Middle East

COVID-19 vaccines as ‘biological warfare’ in Middle East?

Aid and human rights organizations say they fear that the COVID-19 vaccine could become a tool for governments, rebel groups and other fighters involved in conflicts in the Middle East to advance their own goals.

Using vaccines this way “is a form of indirect, passive biological warfare,” Annie Sparrow, a public health expert at the Icahn School of Medicine at Mount Sinai, in New York, told DW.

It has happened before and it has been very deliberate, Sparrow said. Near the beginning of the Syrian civil war, in 2013, a disease the world had mostly eradicated broke out in Deir ez-Zour. The country officially eliminated polio in 1995. But medical researchers say that in 2012, Bashar al-Assad’s government deliberately excluded the area, controlled by fighters who oppose it, from earlier routine vaccination drives. “This was a man-made outbreak,” Sparrow wrote at the time.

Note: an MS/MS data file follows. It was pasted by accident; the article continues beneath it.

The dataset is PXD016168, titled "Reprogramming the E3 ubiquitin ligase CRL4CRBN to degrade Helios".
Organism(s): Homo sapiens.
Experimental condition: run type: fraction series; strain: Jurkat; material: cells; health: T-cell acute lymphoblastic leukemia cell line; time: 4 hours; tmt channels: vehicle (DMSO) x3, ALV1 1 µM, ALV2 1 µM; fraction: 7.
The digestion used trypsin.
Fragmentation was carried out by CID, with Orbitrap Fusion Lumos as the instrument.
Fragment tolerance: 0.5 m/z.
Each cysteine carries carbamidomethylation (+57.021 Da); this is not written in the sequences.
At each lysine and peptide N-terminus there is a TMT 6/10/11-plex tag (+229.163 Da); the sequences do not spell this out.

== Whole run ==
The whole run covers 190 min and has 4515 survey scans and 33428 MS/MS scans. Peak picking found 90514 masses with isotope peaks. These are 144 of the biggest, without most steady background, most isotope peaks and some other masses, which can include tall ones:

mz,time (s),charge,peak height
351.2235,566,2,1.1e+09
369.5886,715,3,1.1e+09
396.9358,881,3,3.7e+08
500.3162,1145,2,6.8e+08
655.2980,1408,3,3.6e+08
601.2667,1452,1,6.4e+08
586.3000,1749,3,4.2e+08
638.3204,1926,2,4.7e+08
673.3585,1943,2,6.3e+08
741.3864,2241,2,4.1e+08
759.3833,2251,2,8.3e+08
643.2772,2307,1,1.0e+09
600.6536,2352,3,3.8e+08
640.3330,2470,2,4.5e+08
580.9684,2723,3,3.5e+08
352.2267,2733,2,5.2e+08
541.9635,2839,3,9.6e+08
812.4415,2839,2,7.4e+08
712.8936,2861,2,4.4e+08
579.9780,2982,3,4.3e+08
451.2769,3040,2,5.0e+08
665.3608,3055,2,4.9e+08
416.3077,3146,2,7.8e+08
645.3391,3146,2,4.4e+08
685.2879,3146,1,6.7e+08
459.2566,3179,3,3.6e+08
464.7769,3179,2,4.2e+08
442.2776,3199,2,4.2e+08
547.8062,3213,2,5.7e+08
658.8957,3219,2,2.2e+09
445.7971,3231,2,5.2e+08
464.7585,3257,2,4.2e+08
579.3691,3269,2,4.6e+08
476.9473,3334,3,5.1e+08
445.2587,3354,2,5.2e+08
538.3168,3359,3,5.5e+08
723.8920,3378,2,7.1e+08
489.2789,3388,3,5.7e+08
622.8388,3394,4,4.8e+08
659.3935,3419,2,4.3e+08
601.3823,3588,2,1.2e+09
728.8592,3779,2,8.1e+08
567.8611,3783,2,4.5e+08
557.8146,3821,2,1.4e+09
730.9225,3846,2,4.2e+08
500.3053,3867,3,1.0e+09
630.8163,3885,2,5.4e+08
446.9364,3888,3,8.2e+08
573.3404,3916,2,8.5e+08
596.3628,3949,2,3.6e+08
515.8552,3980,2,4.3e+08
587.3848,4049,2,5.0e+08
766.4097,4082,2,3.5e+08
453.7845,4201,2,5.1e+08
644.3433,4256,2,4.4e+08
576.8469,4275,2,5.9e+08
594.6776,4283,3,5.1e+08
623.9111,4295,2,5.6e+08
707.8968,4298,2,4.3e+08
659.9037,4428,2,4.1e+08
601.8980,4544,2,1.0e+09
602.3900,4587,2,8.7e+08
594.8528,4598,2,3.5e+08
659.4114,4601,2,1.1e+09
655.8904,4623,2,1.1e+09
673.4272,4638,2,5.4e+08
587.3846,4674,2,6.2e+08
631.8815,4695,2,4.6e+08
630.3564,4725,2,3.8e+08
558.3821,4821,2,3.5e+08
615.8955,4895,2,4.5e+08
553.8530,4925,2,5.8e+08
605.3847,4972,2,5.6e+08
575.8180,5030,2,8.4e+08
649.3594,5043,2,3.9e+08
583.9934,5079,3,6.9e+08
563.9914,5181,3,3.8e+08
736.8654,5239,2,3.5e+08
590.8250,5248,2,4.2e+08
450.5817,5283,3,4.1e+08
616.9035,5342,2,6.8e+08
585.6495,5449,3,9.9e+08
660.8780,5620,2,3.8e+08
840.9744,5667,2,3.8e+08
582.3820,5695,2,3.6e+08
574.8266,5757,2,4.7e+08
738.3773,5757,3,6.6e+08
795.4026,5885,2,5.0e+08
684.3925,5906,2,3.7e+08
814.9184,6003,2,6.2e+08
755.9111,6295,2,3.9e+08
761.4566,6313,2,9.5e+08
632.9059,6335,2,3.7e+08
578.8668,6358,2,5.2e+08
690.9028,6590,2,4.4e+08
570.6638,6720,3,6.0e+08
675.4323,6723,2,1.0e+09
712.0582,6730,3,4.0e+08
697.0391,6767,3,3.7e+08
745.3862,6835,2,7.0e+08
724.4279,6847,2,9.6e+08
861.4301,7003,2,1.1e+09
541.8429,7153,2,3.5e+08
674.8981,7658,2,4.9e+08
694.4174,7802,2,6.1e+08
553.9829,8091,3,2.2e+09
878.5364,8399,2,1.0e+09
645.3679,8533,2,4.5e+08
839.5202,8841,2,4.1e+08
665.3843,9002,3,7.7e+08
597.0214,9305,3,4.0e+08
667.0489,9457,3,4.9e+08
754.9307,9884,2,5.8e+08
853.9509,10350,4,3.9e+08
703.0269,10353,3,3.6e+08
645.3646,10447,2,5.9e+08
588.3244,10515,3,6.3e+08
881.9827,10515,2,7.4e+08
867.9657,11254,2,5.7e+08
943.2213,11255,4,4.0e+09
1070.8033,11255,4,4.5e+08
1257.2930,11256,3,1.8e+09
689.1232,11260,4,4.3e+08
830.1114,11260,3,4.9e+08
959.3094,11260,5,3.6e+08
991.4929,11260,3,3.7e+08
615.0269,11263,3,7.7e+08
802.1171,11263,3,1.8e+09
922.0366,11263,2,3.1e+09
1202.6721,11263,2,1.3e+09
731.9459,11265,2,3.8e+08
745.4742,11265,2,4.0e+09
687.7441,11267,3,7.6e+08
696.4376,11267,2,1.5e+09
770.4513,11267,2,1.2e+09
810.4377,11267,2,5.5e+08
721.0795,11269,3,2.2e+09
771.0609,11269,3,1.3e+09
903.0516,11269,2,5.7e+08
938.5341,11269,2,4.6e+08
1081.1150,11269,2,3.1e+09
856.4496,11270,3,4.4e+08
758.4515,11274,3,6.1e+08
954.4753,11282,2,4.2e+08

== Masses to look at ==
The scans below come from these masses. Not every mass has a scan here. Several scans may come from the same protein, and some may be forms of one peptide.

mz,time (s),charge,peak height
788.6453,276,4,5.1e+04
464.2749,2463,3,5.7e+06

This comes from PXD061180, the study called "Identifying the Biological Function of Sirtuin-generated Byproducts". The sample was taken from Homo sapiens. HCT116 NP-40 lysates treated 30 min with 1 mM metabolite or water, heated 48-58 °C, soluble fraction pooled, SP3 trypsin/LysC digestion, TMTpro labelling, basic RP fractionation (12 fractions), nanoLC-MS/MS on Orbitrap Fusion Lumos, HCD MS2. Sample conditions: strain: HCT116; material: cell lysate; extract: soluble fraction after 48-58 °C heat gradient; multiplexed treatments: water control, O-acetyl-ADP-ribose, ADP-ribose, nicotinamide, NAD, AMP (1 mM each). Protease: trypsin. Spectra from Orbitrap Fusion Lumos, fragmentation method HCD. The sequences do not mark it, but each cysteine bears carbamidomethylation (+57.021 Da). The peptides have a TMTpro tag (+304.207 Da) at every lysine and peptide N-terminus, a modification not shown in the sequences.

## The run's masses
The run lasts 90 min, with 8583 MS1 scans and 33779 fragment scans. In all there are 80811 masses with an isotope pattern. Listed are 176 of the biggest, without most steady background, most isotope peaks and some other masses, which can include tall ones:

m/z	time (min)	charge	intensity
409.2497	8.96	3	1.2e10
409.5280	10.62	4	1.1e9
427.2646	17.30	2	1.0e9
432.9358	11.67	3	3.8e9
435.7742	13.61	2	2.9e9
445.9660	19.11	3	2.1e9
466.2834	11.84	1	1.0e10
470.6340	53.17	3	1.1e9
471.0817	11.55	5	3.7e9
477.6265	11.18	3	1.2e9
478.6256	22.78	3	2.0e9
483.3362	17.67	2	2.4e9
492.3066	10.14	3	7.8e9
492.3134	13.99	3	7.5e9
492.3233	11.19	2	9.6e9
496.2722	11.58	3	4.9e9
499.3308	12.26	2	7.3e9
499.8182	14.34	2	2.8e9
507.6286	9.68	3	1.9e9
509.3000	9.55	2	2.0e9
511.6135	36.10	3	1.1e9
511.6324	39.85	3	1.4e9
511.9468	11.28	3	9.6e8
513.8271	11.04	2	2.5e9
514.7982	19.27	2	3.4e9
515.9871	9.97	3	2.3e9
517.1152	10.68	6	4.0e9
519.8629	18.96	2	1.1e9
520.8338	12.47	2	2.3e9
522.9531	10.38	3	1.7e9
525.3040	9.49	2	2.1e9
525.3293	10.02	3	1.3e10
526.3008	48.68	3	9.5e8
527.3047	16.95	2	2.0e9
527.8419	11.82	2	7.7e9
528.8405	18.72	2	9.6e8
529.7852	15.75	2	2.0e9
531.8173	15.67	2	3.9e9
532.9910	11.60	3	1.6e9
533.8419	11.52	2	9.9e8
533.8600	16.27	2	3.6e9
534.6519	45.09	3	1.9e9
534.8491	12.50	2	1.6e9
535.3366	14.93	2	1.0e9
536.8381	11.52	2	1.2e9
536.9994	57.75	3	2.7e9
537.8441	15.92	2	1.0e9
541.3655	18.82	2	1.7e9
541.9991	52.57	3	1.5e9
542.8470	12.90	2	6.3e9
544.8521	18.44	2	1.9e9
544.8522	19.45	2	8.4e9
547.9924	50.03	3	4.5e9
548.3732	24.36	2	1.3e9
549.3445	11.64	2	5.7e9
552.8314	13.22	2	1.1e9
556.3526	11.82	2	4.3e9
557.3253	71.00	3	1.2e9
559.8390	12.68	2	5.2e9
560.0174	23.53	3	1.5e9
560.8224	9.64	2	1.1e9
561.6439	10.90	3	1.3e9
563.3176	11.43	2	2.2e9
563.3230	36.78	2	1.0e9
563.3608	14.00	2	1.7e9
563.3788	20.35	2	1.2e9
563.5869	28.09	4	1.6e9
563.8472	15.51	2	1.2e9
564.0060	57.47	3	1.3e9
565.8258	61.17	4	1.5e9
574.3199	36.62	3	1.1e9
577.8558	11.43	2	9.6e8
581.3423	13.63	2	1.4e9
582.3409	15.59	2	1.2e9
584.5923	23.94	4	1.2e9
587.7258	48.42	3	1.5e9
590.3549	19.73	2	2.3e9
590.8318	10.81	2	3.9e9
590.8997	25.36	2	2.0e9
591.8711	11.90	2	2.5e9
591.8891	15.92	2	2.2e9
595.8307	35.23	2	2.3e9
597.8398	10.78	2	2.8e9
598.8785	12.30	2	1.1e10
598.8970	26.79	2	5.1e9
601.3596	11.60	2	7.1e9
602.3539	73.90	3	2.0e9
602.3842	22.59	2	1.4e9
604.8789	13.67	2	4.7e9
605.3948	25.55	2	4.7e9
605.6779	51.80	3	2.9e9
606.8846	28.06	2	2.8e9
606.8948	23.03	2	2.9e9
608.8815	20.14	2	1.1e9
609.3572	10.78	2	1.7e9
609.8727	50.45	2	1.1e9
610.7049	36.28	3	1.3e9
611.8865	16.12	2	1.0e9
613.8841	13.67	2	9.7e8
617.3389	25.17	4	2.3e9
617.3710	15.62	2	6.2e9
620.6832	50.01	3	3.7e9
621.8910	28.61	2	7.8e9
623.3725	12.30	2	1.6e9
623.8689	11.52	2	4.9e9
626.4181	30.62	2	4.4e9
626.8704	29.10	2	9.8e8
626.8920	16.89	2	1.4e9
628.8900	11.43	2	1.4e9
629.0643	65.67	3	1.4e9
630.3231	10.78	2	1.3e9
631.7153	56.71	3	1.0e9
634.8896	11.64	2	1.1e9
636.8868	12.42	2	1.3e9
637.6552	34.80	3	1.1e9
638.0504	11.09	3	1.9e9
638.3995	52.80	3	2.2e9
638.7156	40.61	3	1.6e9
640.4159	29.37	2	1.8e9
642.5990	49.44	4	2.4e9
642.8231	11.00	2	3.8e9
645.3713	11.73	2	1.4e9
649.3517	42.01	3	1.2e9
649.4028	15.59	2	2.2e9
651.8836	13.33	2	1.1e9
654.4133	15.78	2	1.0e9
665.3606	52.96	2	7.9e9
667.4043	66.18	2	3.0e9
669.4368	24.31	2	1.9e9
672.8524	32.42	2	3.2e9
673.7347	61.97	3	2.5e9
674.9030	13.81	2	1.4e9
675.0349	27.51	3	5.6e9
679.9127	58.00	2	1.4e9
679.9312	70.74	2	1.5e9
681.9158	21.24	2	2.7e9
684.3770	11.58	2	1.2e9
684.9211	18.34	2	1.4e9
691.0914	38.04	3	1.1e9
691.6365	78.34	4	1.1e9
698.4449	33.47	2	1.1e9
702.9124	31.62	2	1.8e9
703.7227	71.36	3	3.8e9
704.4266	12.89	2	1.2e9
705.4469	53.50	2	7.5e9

Today there are fears the same sort of thing might happen with COVID-19 vaccines.

The politics of vaccination

“We have significant concerns for several reasons,” Sara Kayyali, a Syria expert at Human Rights Watch, said. Her organization is worried about the destruction of infrastructure in Syria, everything from the deliberate targeting of hospitals and medical workers to lack of water or power. Human Rights Watch is also concerned about the politics of supplying vaccines to Syria.

Kayyali explains that current and potential closures of border crossings nearest opposition-held areas, where millions of civilians still live, mean that international aid agencies will need permits from the al-Assad government to bring vaccines in. If they can get permits, they will most likely have to travel through Damascus. And this, Kayyali noted, “involves significant restrictions.”

“The Syrian government is being difficult to make sure that there is dependency on them,” the researcher explained. “This is no surprise. We have seen them use aid to really punish people before.”

For example, a December 2020 report by the US organization, Physicians for Human Rights, on healthcare in the Syrian region of Daraa, noted that the al-Assad government kept blacklists, whereby aid was denied to families considered disloyal to the government.